This review is especially helpful for those who have or use the following: Walking Aid, Wheelchair, Mobility Scooter
Despite being a century’s old ruined priory in the middle of rural Yorkshire, and probably a listed building at that, Bolton Abbey and the surrounding park is highly accessible. There are multiple car parks spread over the area, and once you have paid entry to one of them, you can transfer between car parks as many times as you like simply by showing your ticket. There are also plenty of disabled parking bays available, as well a few nearby bus stops and a small train station, although I’m not certain how accessible these are. I usually go to the Cavendish Pavilion car park, which is relatively central. There is a café and gift shop by this car park, which are tight to move around in a wheelchair as they are rather small, but still remain relatively accessible. Motability scooters can be hired at the gift shop for the day, at a small cost, which means you don’t have to bring your own. The disabled toilet is next to the other toilets, and has a radar key lock which prevents the facilities being misused. The cubicle is spacious, but lacks full changing facilities. There is an accessible, mile-long pathway going from the Pavilion up to the Strid, the narrow but deep gorge which acts as a bottleneck to the river Wharfe. This path is steep in places, but manageable for manual wheelchairs with the appropriate pacing. The wheelchair platform for the Strid is near enough to give an excellent view of it, without putting you in any danger. There is another accessible, mile-long pathway going from the Pavilion to the abbey ruins. Wheelchairs must use the driveway that cars pass down to reach the car park from the road, but is wide enough to accommodate this. The kerb drops onto the pavement at the top are poorly maintained, and do jolt the wheelchair quite a bit, but are OK. Again, parts are steep. The pavement goes around the outside of the park, turning back into the smooth pathways at a wide gate near the abbey. From there the outside of the abbey can be explored from the lawn, which is a little bumpy but well-kept. The remaining chapel is fully wheelchair accessible, and even when busy is easy enough to travel around smoothly. Some of the pathways do have steps on them, but using the lawn bypasses these. Opposite the Pavilion is a bridge which leads to some fields good for having picnics, and getting a good view of the river, which are all wheelchair friendly. At the Strid car park there is an accessible tea room and nature trail, but you will need to drive to this car park as this cannot be accessed from the Pavilion.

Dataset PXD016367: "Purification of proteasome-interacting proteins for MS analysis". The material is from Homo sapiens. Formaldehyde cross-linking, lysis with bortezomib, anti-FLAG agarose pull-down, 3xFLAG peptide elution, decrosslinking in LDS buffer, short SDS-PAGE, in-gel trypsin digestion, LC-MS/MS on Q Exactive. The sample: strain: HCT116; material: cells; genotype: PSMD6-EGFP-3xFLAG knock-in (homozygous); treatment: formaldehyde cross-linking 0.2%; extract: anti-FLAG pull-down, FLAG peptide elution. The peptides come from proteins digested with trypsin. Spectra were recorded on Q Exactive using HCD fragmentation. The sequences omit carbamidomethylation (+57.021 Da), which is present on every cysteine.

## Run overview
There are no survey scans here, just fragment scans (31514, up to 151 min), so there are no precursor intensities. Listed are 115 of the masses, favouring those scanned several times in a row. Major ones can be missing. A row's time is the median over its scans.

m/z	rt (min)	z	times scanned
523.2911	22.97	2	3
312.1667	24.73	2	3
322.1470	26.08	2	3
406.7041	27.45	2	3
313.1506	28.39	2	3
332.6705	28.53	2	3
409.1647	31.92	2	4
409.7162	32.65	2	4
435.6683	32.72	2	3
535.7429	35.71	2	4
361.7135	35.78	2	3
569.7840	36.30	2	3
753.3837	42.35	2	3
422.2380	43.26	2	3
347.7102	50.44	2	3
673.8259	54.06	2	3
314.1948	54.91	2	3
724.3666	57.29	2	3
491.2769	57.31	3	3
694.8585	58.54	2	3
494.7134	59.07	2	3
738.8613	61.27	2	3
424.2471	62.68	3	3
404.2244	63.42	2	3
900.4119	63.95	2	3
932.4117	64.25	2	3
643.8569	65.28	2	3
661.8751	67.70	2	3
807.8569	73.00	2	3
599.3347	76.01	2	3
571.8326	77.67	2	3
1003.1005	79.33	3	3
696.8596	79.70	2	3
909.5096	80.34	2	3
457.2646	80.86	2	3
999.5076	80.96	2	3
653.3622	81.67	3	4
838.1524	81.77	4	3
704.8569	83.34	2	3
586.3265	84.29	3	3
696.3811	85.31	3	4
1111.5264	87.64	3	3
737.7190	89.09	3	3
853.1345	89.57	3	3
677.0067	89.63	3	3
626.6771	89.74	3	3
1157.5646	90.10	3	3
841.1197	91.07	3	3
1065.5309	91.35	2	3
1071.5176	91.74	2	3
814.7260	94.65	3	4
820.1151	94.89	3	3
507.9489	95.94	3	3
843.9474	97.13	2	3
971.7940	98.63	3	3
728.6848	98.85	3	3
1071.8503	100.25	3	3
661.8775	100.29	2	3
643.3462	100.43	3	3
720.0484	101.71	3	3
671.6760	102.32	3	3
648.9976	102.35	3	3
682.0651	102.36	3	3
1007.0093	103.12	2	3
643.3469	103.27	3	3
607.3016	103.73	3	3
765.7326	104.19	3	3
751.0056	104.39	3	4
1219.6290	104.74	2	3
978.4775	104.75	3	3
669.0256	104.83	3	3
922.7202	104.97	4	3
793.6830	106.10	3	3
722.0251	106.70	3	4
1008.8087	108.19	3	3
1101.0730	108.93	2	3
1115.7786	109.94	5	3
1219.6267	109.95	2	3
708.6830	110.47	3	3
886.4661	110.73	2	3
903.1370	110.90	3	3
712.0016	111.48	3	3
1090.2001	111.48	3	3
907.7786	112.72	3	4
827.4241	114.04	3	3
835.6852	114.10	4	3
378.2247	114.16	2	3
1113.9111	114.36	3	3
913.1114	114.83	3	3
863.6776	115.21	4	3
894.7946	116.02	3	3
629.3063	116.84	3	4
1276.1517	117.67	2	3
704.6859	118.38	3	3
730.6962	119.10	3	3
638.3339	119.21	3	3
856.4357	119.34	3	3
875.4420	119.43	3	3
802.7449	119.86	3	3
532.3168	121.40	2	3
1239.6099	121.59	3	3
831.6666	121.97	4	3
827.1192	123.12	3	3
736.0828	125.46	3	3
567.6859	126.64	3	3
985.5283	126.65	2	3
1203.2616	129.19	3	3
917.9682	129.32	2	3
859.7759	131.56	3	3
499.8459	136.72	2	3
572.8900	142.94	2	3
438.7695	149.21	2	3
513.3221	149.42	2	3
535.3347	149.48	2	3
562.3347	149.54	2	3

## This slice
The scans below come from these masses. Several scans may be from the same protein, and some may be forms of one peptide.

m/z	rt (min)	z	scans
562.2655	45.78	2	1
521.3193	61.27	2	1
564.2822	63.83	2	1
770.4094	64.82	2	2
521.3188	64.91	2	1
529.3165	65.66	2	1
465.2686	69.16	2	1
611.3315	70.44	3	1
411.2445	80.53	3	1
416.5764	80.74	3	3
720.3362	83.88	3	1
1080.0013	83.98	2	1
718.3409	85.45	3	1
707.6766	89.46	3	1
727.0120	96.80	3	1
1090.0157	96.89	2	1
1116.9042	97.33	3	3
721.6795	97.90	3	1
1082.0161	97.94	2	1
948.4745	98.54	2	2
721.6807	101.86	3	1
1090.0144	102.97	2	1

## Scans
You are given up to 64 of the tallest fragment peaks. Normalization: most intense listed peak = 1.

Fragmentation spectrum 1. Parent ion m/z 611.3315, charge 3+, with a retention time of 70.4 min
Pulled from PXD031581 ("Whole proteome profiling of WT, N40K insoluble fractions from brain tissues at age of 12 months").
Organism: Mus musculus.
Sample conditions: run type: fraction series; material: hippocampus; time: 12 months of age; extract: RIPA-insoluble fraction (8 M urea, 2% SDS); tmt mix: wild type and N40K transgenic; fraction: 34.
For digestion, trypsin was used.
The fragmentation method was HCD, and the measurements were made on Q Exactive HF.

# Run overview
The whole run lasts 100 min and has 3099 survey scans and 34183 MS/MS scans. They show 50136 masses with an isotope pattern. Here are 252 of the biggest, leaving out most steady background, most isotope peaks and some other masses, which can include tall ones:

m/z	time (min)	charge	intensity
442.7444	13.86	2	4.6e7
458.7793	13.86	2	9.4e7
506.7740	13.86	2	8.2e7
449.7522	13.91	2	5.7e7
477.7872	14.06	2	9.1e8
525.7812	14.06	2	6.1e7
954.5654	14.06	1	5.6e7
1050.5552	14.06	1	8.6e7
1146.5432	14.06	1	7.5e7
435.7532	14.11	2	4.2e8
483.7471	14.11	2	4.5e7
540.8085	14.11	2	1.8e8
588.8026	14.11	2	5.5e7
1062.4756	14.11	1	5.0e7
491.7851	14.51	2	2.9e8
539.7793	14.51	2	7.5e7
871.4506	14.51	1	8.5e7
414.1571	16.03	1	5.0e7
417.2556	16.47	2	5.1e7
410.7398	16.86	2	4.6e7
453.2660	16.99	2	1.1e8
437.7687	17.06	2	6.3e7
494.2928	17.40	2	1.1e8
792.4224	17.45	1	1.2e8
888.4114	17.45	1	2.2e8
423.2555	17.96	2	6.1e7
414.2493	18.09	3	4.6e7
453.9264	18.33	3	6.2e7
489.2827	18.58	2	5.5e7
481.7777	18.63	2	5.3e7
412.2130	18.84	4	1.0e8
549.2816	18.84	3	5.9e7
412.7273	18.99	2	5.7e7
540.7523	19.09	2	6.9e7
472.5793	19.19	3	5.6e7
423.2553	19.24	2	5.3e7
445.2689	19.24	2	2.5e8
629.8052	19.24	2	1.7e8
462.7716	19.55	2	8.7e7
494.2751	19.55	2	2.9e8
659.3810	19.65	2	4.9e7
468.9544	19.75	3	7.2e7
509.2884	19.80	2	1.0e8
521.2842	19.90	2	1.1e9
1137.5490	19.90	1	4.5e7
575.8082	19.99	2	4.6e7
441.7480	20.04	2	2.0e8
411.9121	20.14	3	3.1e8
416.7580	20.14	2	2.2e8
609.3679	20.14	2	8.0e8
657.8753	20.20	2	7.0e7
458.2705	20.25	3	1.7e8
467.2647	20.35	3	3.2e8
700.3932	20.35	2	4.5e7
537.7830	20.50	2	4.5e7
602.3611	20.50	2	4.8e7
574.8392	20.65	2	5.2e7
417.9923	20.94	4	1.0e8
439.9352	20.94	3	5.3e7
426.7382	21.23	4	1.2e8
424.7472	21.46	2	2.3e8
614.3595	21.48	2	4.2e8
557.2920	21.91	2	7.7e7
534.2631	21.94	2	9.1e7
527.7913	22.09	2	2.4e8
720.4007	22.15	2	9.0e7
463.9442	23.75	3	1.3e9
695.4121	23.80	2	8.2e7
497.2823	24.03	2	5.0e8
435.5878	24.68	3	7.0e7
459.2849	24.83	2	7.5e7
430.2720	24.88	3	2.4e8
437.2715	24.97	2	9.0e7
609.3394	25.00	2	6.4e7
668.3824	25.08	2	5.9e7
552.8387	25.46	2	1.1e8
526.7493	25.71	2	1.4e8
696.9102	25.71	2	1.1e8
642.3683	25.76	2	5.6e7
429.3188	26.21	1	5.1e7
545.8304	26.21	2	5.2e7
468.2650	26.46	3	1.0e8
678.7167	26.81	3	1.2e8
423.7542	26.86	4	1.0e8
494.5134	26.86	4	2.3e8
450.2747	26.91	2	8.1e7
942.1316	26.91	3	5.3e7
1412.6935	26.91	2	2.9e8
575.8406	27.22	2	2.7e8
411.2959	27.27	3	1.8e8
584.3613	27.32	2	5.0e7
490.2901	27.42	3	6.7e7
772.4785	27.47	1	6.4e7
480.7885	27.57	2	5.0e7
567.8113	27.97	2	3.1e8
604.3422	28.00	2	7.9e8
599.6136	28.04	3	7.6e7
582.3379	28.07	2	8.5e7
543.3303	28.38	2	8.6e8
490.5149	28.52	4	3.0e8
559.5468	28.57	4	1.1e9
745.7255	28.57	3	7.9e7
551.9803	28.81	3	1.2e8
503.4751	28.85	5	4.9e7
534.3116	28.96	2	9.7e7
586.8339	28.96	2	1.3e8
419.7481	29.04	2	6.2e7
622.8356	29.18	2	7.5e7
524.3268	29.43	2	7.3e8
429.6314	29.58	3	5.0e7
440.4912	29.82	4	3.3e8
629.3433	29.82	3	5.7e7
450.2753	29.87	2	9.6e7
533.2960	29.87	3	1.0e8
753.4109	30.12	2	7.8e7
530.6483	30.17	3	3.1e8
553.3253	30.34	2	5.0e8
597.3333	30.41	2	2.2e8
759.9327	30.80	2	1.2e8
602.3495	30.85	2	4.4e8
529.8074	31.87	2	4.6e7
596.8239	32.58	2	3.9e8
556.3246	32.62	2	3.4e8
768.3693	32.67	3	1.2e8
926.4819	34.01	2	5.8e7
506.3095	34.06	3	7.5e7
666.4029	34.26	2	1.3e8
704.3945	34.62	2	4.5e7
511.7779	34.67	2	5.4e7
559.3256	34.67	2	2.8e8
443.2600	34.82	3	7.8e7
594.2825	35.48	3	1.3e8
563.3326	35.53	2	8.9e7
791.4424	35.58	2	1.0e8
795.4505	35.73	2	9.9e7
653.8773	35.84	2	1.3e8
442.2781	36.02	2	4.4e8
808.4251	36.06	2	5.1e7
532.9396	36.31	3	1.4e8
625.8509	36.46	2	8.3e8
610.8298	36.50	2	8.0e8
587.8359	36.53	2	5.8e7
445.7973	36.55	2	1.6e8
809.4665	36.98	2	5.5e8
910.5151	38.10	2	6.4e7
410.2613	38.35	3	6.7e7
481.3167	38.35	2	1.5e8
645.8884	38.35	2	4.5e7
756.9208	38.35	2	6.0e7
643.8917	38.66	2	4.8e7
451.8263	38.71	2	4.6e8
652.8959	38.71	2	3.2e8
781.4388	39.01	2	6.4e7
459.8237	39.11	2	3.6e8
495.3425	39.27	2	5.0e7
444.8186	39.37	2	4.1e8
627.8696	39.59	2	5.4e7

Transport & Parking
Disabled parking bays are available in all car parks. Buses do traverse the road running alongside the abbey, and there is a nearby train station, although having never used these myself I cannot comment on their accessibility.
Most areas were wheelchair accessible (see overall), including the abbey ruins.
The bathroom was spacious and accessed using a radar key, but lacks a full changing station.
Staff are friendly and accommodating.